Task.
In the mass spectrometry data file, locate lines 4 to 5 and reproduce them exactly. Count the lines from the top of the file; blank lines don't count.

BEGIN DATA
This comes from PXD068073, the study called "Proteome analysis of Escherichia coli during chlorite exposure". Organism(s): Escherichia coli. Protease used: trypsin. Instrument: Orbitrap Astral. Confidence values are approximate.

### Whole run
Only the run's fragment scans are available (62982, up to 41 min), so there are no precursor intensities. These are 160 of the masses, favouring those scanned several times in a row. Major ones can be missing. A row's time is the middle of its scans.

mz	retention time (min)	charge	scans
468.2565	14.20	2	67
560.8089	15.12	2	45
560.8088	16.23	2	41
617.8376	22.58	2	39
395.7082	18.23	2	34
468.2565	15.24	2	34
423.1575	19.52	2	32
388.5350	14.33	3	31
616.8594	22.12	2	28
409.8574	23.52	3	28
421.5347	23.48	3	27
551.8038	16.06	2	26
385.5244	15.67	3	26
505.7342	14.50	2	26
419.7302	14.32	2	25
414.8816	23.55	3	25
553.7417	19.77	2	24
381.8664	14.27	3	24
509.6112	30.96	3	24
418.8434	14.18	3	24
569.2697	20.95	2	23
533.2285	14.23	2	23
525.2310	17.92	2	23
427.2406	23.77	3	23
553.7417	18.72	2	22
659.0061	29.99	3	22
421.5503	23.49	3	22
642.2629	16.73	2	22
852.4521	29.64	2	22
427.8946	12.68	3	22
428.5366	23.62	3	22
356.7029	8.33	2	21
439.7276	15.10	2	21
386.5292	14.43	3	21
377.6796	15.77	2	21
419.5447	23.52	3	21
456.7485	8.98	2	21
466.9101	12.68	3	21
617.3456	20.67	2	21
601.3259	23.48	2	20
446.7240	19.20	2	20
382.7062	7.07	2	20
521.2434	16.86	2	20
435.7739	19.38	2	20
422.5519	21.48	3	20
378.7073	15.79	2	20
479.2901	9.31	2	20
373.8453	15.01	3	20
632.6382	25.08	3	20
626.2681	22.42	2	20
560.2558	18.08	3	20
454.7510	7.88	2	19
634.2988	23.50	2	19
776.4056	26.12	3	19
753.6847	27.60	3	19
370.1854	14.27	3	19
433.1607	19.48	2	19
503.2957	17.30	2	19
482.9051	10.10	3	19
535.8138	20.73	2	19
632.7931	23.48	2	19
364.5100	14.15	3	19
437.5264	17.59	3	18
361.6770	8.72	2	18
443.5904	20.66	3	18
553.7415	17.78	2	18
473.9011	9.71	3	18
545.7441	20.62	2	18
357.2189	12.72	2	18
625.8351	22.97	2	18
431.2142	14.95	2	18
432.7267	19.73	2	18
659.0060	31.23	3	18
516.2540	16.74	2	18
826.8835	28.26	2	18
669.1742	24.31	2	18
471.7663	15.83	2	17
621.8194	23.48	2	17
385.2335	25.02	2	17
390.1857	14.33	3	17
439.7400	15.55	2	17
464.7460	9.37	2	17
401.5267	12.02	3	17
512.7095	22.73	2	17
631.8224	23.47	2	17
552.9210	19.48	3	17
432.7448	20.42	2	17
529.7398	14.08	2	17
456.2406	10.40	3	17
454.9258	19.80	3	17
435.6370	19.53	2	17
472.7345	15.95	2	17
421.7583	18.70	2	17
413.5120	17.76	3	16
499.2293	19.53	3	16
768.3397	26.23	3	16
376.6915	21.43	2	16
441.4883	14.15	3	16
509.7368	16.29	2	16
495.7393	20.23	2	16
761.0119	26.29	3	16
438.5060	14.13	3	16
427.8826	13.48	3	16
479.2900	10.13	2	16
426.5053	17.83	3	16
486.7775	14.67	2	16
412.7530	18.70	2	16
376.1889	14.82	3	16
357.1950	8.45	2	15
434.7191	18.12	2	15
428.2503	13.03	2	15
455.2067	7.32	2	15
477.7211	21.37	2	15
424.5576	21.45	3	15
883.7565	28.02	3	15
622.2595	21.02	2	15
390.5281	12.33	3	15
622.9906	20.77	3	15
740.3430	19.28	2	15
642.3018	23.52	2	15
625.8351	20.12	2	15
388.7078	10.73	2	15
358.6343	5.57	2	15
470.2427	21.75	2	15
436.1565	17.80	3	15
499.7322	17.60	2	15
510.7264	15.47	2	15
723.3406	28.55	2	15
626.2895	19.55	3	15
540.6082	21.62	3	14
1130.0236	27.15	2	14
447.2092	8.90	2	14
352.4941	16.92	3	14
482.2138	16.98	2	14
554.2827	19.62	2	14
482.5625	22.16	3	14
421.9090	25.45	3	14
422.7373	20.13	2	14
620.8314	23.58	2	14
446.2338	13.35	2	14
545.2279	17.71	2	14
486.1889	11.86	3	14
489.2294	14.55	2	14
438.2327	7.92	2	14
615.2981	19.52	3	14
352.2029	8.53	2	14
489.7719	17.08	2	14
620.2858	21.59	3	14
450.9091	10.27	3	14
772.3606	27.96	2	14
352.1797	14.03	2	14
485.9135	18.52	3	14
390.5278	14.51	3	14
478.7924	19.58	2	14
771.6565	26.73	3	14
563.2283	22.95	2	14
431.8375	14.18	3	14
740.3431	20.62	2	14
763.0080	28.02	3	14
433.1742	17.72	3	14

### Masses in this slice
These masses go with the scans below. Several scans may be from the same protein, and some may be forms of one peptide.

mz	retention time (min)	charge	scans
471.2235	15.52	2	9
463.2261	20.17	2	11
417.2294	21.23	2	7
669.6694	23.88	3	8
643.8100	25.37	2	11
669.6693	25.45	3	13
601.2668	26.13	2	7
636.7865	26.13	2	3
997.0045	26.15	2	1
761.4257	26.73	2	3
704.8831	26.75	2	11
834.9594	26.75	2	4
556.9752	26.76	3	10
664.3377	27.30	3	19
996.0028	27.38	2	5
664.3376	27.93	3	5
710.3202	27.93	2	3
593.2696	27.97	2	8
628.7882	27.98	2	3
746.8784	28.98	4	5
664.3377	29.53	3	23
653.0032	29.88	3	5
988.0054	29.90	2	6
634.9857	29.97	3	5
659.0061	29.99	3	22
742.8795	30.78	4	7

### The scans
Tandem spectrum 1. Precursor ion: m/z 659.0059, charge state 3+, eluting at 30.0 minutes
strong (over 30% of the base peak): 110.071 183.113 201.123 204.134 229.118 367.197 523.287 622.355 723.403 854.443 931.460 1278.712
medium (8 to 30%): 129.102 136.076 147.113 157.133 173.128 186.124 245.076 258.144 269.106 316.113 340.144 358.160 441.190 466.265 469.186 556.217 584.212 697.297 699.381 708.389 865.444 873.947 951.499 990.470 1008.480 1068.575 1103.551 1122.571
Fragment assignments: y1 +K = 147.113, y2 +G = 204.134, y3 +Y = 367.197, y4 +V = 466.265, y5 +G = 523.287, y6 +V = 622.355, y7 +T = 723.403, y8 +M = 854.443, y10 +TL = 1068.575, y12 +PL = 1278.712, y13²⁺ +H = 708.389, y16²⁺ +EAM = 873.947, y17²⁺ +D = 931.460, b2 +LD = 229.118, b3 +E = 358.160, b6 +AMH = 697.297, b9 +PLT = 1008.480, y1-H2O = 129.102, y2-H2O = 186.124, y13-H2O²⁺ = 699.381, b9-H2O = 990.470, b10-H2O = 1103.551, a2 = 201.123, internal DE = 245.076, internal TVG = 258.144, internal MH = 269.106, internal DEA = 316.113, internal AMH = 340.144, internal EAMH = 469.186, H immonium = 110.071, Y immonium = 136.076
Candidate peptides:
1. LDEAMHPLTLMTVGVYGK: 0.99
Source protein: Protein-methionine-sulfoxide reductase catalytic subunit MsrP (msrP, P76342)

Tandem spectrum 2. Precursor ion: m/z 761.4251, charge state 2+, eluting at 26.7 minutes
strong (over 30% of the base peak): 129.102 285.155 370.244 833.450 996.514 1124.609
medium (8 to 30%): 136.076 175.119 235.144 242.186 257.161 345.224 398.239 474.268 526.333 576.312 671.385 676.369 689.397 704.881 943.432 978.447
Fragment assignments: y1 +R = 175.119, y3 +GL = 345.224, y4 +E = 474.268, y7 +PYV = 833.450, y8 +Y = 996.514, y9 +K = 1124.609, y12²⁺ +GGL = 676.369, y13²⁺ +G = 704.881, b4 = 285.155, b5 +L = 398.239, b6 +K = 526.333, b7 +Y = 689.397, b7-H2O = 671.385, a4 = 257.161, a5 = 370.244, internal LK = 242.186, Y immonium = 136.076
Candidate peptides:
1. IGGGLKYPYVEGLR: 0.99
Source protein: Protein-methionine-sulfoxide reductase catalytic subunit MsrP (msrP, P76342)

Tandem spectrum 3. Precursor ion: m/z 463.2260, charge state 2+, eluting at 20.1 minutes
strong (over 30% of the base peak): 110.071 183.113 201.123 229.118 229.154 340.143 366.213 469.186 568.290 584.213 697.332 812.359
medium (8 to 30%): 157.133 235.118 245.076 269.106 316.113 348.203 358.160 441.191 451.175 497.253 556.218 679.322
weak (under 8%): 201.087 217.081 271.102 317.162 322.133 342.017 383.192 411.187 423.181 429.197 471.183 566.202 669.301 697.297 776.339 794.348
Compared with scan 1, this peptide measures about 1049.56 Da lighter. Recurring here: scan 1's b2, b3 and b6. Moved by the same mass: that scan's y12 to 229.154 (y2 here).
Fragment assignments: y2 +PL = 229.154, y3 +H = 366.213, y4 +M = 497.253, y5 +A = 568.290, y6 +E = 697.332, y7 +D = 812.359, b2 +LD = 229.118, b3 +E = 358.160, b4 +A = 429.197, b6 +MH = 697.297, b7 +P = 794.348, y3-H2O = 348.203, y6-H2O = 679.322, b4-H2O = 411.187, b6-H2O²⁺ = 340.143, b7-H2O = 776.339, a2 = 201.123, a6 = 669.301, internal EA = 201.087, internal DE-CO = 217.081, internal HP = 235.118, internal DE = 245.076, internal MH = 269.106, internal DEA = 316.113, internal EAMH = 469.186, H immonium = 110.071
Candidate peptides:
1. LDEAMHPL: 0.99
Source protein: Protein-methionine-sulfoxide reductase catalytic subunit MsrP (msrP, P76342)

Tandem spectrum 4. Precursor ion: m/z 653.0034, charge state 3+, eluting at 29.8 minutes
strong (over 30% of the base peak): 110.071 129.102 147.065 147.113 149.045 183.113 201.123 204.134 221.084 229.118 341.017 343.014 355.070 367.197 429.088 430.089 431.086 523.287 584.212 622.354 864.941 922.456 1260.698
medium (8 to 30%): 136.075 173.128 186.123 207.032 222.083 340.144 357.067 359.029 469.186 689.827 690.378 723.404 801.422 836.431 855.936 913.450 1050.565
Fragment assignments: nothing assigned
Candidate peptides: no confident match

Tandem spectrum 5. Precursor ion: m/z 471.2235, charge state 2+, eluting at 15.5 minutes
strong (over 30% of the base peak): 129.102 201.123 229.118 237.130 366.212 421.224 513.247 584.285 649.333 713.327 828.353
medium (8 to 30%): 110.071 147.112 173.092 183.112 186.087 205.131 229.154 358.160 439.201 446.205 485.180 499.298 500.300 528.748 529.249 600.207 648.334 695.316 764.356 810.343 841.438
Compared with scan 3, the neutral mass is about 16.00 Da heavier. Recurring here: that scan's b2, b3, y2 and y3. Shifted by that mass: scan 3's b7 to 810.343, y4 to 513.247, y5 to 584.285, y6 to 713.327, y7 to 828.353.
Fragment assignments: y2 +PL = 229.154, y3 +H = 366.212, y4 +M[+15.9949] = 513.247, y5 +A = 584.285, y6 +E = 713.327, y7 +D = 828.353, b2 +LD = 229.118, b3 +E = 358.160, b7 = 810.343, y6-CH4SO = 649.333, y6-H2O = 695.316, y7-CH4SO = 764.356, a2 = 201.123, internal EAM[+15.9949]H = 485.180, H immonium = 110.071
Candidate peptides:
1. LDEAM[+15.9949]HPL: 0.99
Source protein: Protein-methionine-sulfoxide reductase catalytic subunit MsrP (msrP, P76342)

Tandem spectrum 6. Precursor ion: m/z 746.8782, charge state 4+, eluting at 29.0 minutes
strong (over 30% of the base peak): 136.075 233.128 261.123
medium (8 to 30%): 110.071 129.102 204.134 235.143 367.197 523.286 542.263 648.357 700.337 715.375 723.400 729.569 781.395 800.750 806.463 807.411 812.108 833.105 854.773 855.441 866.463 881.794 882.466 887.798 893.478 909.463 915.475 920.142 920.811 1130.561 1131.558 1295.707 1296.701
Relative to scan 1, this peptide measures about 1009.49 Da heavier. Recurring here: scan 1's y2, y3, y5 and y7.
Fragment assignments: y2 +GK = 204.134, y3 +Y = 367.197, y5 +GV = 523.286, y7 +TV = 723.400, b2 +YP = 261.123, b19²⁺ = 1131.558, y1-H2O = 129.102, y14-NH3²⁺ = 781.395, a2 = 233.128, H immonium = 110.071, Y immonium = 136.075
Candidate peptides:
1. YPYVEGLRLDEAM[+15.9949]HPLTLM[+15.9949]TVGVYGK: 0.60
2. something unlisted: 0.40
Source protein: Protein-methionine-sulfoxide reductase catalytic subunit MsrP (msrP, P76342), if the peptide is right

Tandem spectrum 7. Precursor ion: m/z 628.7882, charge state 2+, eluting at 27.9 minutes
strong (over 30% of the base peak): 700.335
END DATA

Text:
mz	retention time (min)	charge	scans
468.2565	14.20	2	67